display | more...

Update, December 2006: A recent series of articles in the Baltimore Sun has highlighted how unscrupulous developers have created ground rents to squeeze more money out of subdivisions. What's worse, predatory investors have exploited the ground rent system to buy ground rents with arrears as low as $24, then sue to eject homeowners and sell their houses, keeping all of the proceeds. There are thousands of such suits. If you own your house, check your deed now.


A little bit of the Middle Ages left living with us today.

Although 'ground rent' is also a term of Economic Geography, meaning the total amount of money obtained by all economic activities for a given plot of land, or region, this more commonly means money paid by a homeowner who doesn't own the land on which his or her home stands. Farm rents and condominium fees are similar to this.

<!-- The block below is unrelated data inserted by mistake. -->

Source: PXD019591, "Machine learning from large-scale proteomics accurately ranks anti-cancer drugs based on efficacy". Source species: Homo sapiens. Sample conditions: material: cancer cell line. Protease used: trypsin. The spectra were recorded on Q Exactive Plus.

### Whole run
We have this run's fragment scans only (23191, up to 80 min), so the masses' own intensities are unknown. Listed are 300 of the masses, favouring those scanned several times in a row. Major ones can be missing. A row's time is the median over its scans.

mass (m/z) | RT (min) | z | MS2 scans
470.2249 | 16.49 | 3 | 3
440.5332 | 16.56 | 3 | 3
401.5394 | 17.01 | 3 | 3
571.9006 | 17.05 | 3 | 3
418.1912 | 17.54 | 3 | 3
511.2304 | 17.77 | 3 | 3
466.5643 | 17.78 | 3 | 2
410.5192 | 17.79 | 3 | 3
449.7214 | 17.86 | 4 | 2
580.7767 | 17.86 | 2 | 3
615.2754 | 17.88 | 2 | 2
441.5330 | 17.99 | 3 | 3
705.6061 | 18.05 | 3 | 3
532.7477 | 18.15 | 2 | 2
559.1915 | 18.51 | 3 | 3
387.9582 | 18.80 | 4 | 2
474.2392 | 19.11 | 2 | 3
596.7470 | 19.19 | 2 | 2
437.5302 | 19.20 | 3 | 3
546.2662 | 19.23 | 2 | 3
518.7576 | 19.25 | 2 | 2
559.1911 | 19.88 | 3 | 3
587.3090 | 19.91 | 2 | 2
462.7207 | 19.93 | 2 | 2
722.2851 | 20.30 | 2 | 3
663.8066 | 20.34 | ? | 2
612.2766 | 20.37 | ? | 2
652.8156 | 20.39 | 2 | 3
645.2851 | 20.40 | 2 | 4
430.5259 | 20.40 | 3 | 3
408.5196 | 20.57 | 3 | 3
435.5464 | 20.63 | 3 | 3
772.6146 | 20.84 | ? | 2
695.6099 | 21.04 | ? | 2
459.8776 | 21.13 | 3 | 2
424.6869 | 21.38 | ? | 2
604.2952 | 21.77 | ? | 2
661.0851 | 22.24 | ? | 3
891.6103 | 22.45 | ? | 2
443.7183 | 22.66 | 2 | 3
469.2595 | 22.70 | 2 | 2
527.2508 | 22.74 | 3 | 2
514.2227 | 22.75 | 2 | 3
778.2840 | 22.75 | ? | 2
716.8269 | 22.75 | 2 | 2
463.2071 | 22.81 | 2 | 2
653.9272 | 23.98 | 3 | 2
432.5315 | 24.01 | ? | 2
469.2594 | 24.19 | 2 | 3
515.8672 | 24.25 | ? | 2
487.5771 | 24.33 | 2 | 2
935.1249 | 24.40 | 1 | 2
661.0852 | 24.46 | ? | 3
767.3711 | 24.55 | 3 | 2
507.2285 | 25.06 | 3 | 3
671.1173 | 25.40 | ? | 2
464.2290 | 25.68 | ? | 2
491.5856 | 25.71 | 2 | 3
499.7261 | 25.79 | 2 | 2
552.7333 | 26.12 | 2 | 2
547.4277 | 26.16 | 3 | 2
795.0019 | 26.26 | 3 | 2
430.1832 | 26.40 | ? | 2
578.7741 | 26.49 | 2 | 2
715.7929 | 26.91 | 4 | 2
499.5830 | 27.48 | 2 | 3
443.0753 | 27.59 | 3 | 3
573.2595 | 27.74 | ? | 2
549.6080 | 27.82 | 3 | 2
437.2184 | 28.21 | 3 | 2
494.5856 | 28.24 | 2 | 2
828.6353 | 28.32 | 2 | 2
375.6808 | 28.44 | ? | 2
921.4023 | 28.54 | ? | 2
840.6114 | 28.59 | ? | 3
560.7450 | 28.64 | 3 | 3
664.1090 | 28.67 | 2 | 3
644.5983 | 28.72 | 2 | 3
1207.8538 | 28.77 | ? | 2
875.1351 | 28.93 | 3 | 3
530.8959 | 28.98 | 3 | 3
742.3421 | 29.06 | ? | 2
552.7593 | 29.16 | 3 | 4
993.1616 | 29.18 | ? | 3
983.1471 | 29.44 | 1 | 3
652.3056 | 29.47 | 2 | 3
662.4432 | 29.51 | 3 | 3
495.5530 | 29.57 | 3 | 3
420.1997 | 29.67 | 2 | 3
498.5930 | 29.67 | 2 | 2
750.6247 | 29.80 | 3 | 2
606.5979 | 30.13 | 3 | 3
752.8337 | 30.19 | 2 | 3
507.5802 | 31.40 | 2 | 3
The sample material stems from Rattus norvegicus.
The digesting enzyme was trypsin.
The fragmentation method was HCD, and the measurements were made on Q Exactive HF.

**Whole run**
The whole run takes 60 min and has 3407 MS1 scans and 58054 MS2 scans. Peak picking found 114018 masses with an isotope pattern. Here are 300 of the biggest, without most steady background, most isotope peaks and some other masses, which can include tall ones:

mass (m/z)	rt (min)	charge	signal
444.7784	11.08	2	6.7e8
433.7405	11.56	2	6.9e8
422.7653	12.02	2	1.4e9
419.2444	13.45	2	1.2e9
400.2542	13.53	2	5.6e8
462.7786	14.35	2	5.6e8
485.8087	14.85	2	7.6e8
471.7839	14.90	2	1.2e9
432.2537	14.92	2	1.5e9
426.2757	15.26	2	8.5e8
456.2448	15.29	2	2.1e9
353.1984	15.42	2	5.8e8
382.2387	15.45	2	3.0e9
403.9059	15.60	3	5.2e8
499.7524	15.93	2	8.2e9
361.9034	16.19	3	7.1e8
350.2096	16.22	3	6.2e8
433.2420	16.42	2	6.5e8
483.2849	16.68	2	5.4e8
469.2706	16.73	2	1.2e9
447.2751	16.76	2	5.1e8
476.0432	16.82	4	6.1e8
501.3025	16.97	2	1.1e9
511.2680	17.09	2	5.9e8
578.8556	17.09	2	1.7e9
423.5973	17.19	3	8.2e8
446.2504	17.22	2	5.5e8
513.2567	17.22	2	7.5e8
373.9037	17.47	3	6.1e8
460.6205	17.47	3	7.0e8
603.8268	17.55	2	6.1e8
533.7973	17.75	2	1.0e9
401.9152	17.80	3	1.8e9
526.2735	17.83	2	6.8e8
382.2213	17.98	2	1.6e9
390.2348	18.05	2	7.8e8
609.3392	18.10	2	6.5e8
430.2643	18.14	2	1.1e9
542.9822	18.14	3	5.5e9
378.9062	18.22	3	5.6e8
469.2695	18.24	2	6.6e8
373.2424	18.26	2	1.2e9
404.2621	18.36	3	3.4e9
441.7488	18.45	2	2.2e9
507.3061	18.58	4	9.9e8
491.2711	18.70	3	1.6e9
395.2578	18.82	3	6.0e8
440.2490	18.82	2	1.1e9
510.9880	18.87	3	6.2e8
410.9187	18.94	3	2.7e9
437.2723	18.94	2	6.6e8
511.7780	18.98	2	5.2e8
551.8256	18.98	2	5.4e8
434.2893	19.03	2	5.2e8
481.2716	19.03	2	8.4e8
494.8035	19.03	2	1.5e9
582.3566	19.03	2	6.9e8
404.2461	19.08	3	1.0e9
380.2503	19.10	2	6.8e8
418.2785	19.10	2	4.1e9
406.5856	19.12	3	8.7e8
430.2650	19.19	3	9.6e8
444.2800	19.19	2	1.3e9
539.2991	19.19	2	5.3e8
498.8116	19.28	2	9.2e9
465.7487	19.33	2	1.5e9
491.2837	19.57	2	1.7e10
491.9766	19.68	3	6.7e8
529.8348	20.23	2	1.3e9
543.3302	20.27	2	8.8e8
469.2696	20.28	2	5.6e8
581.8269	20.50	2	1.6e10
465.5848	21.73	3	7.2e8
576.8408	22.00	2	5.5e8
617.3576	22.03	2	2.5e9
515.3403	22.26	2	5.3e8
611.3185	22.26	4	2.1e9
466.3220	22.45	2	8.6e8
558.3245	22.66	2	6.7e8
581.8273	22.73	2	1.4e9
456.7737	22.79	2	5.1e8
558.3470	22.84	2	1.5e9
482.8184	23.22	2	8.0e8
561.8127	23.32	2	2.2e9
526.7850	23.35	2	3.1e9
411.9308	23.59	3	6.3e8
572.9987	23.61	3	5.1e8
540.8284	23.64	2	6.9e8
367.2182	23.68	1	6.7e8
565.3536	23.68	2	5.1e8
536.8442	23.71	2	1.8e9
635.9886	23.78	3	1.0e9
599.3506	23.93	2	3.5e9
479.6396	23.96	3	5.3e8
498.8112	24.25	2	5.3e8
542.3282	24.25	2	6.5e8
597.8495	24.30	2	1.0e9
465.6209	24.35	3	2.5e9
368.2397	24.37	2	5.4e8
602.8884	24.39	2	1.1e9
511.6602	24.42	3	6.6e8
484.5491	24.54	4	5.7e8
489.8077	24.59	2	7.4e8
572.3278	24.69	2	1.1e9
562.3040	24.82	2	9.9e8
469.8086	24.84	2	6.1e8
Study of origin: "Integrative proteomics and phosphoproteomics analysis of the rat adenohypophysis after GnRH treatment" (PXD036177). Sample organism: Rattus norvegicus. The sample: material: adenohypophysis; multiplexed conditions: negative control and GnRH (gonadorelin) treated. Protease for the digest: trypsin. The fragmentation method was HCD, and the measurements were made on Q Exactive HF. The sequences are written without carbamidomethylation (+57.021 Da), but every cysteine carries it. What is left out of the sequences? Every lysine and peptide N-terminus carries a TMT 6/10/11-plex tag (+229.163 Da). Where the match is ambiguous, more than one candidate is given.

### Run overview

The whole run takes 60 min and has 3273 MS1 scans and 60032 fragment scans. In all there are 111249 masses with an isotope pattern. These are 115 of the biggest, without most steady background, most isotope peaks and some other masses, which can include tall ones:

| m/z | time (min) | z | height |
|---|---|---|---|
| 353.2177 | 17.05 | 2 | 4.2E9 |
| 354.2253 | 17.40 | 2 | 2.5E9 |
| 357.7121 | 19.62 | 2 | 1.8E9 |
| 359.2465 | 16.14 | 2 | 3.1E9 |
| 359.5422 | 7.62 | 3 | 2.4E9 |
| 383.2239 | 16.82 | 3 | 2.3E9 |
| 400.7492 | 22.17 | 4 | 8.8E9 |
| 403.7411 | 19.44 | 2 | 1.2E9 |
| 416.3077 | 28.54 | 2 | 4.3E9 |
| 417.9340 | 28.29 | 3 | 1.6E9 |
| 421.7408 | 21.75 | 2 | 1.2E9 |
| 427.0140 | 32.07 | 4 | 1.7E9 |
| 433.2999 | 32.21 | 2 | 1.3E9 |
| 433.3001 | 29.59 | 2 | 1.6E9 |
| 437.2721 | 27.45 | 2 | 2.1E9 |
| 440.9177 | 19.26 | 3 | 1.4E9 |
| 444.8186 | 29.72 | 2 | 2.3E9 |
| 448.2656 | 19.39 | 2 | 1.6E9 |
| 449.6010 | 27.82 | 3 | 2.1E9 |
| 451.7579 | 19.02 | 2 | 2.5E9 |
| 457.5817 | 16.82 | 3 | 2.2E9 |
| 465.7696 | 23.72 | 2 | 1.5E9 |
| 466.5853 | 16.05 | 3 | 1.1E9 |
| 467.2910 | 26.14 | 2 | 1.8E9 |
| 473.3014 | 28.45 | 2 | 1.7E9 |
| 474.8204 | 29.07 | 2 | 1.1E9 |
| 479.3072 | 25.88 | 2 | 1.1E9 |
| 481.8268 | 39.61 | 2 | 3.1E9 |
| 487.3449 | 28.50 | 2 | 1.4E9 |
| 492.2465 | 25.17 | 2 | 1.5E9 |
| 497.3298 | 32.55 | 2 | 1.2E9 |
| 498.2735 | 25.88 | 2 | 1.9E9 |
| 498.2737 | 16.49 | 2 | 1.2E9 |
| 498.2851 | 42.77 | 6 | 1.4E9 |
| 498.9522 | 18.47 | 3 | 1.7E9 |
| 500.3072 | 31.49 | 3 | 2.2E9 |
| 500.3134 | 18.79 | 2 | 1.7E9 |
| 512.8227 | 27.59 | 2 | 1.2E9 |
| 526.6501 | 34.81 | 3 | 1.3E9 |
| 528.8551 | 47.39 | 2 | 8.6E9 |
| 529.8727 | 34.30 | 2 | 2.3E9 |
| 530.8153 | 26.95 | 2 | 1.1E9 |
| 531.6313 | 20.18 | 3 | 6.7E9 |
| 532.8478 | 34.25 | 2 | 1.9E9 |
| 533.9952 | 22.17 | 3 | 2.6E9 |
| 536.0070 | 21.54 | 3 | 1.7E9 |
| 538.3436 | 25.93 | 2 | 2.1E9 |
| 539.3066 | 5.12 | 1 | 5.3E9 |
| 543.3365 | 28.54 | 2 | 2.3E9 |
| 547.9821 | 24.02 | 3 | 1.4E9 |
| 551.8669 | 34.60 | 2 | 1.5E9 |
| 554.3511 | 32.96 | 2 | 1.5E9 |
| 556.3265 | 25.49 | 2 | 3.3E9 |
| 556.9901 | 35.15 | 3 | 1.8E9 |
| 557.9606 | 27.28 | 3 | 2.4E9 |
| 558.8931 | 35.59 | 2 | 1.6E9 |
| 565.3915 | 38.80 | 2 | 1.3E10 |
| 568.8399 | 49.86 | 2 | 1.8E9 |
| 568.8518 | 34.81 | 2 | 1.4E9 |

The principal determiner of class before the Industrial Revolution was the ownership of land: The ruling class and the landowning class were one and the same. In Europe, a hierarchical feudal system developed based upon a pyramid of land ownership.

Although the peasantry were not allowed to 'own' land per se, they worked and lived on land someone else owned.  In return for the right to live and work on a certain giving a portion of their produce to local lord. Tenants who didn't pay were evicted or put to death.

Within a particular lord's fief existed better and worse pieces of ground; in villages and crofts, there existed better and worse places to build houses to live in.  Better locations were worth more, and so a second pyramid of 'ownership' developed on top of the ground rent system.   People who purchased homes would still pay a rent for the freehold, the land the house was on.  Such leases were typically for very long periods, renewable at the option of the freeholder.

In England, some leases require no actual exchange of money.  Called 'peppercorn rents', they stem from leases that called for payment of some token of obligation (such as a single peppercorn).